Government wakes up to rogue-dialler problem

The government is proposing raising the fines for rogue-diallers massively amid realisation that the current fines are no longer large enough to deal with the worst cases

Rogue firms that trick Internet users into using premium rate numbers to connect to the Web could be hit with fines of up to £250,000 under new government proposals.

The proposals, unveiled by e-commerce minister Alun Michael and backed by the premium services regulator ICSTIS, come in response to consumers concerned about unwittingly connecting to expensive Internet diallers.

The current fine for such tricks stands at £100,000 but the government is concerned that some rogues can make significantly more money than that.

Michael said: "I'm determined to see that consumers are protected against rogue firms abusing the phone network and bringing misery to millions with nuisance calls."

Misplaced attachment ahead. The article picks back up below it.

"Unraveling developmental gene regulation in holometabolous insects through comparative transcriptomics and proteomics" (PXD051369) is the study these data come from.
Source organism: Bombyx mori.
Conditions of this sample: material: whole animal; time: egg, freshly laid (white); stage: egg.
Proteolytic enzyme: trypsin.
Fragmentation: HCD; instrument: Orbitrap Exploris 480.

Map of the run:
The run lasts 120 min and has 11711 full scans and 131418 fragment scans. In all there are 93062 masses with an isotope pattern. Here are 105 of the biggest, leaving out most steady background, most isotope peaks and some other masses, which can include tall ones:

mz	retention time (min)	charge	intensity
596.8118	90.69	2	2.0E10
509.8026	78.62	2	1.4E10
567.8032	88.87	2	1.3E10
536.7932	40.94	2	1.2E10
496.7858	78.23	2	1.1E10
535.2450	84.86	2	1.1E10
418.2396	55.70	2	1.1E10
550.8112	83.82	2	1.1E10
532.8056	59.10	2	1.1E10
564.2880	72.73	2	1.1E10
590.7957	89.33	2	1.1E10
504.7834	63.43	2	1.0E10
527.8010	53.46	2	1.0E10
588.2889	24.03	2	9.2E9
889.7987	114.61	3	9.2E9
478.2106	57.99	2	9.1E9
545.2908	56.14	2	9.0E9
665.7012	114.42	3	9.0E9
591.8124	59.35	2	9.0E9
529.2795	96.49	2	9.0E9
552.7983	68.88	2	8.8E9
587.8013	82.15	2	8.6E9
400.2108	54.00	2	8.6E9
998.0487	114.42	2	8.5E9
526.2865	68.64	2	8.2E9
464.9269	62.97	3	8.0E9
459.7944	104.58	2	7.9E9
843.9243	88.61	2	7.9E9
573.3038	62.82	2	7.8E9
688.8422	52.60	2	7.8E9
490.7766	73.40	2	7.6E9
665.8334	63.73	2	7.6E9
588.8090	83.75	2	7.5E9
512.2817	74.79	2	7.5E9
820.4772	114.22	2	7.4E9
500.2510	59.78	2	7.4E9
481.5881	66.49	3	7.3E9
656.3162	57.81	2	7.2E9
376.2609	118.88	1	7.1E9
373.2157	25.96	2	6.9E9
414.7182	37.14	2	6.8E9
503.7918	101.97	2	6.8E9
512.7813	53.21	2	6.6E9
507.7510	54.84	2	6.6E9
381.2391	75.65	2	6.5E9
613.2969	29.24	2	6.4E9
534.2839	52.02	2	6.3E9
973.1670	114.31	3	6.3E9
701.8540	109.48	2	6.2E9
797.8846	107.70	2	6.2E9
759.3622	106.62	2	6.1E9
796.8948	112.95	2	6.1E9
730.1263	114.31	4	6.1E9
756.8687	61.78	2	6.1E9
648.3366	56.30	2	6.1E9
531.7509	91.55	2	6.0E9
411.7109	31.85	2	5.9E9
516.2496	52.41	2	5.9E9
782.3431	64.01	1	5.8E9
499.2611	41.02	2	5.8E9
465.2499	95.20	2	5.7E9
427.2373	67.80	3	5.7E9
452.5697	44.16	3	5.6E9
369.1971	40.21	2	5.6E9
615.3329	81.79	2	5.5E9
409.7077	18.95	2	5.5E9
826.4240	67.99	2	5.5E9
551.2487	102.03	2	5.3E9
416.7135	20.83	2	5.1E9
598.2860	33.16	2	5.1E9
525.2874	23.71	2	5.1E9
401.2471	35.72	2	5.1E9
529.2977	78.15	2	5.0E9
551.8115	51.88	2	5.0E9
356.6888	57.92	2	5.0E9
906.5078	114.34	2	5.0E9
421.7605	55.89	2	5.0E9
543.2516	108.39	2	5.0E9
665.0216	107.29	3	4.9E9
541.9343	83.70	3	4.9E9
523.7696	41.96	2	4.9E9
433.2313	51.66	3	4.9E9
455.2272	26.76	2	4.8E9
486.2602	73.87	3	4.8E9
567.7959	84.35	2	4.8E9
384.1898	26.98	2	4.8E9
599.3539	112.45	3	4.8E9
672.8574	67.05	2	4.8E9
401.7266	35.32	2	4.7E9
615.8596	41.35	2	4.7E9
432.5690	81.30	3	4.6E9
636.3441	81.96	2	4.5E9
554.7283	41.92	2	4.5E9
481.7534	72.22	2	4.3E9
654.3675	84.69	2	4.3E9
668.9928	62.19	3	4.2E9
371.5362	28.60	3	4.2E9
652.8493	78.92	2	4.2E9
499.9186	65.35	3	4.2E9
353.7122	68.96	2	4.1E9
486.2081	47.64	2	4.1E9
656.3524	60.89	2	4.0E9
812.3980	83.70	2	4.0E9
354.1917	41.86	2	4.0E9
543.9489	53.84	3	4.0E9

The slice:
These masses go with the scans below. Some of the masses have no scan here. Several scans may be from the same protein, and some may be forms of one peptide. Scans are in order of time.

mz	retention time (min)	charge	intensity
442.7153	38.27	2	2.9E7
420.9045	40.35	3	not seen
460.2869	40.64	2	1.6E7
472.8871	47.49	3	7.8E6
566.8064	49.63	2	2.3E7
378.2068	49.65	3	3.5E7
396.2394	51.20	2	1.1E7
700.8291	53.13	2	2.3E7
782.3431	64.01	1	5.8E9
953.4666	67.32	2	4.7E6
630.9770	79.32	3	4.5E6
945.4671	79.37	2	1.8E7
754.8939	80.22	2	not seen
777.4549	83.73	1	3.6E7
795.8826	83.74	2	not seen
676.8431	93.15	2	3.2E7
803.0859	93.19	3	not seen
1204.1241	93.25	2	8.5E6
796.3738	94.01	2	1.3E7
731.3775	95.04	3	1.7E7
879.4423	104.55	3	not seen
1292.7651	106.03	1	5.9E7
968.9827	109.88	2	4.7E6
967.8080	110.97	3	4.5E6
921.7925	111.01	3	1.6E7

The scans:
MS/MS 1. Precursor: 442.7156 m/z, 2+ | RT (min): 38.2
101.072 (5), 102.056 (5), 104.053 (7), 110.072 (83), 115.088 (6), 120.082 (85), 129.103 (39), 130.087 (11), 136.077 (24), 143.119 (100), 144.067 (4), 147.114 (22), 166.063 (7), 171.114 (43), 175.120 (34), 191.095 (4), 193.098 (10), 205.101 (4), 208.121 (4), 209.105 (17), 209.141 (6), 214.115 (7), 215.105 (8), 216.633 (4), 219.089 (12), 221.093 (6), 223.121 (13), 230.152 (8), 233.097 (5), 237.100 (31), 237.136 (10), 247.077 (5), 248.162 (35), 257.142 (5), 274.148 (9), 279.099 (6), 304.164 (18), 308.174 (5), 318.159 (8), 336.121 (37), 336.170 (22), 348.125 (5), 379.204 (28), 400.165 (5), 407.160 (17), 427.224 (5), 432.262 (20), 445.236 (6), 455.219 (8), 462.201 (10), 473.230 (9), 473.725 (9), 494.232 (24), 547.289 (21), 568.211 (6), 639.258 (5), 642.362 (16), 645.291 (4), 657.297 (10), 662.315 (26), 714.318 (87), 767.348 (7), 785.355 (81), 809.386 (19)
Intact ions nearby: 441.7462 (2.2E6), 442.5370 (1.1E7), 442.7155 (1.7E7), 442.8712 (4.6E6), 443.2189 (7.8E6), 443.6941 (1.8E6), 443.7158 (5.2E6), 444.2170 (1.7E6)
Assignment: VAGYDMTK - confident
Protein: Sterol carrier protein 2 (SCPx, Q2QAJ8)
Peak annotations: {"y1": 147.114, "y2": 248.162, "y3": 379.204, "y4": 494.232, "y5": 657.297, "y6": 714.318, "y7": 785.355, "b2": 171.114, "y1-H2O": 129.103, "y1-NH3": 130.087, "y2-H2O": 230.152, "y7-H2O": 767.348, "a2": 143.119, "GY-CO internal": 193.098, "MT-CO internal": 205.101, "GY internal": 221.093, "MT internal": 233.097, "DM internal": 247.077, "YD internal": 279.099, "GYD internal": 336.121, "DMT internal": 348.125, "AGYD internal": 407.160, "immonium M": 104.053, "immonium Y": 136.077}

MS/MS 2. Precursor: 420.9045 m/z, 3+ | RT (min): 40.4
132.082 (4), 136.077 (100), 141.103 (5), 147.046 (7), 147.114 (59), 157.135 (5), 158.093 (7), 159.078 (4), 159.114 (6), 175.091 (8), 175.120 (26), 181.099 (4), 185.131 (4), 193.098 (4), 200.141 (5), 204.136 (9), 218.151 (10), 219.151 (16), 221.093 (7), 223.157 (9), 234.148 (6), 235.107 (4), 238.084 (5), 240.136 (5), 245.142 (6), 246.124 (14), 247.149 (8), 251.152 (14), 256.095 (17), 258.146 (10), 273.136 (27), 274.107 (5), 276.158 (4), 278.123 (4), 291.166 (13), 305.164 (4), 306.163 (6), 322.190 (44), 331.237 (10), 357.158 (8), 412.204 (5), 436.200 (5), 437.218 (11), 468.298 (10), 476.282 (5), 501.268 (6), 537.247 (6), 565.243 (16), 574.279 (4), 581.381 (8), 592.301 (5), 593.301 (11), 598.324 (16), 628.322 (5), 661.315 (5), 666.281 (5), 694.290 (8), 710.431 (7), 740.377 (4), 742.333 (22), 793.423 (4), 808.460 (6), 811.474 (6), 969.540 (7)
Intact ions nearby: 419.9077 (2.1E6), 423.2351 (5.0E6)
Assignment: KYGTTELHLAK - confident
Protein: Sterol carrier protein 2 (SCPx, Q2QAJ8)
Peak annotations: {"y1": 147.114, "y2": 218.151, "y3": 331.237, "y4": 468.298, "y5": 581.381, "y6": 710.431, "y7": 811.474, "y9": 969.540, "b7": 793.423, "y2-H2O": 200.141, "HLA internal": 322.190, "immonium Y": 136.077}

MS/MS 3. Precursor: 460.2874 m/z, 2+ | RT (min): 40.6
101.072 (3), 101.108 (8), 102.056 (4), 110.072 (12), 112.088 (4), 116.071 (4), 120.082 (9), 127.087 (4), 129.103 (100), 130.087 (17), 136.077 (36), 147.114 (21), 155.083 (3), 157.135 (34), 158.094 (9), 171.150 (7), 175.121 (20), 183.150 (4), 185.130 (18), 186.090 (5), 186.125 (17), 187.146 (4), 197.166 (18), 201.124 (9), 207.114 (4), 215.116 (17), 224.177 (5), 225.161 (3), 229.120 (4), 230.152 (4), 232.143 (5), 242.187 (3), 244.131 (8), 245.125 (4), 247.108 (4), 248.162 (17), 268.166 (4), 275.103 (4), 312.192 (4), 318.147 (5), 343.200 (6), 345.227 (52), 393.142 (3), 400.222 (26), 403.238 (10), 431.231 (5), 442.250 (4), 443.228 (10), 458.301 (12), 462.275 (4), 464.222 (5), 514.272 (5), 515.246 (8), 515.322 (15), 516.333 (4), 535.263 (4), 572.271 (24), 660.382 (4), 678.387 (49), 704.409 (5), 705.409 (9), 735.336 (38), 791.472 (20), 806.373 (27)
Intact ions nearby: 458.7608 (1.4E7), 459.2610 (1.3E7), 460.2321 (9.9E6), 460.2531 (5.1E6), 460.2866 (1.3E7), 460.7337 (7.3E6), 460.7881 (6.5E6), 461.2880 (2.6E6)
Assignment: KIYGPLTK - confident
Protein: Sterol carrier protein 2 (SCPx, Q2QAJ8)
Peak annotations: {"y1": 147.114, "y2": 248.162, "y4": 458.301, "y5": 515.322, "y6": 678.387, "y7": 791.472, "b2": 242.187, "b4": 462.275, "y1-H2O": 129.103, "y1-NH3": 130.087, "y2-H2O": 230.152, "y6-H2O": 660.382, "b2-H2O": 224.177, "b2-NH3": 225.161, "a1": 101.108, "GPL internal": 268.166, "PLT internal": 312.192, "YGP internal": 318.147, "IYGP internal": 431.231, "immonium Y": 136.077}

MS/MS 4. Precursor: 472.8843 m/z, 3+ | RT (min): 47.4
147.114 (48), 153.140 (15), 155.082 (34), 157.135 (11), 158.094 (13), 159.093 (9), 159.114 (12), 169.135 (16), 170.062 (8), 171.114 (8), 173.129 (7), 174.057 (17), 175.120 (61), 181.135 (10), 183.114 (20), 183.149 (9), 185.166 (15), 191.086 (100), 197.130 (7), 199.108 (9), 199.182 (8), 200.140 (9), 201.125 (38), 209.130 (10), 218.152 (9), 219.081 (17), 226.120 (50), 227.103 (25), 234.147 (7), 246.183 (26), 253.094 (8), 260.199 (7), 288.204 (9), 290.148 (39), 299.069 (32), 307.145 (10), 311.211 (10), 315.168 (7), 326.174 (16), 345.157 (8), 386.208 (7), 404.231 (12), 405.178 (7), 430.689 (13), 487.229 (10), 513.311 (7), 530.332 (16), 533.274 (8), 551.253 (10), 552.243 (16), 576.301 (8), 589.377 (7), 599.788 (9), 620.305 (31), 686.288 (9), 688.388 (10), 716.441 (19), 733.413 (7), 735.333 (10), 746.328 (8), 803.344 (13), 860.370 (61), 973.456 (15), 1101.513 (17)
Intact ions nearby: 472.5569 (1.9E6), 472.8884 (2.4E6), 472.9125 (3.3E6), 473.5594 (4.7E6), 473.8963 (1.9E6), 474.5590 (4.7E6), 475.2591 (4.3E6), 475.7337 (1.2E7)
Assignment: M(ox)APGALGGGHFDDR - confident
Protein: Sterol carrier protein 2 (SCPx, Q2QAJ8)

He added: "We all have the right to use the Internet without the fear of being exploited by firms who prey on consumers. Customers have unwittingly run up hefty phone bills when their automatic dial-ups get locked in to a premium rate number."

ICSTIS director George Kidd said: "Our current fine limit of £100,000 is no longer sufficient to deal with the worst services we see.

"A new fine limit, combined with the other proposals in the Ofcom Review to strengthen consumer protection, should ensure that the relatively small number of rogues out there do not continue to damage trust and confidence in the entire premium rate industry."

The proposed increase is part of the drive to tackle nuisance calls, and Ofcom has announced that it is investigating seven companies who made nuisance calls, usually silent or short duration calls, following a string of complaints from consumers.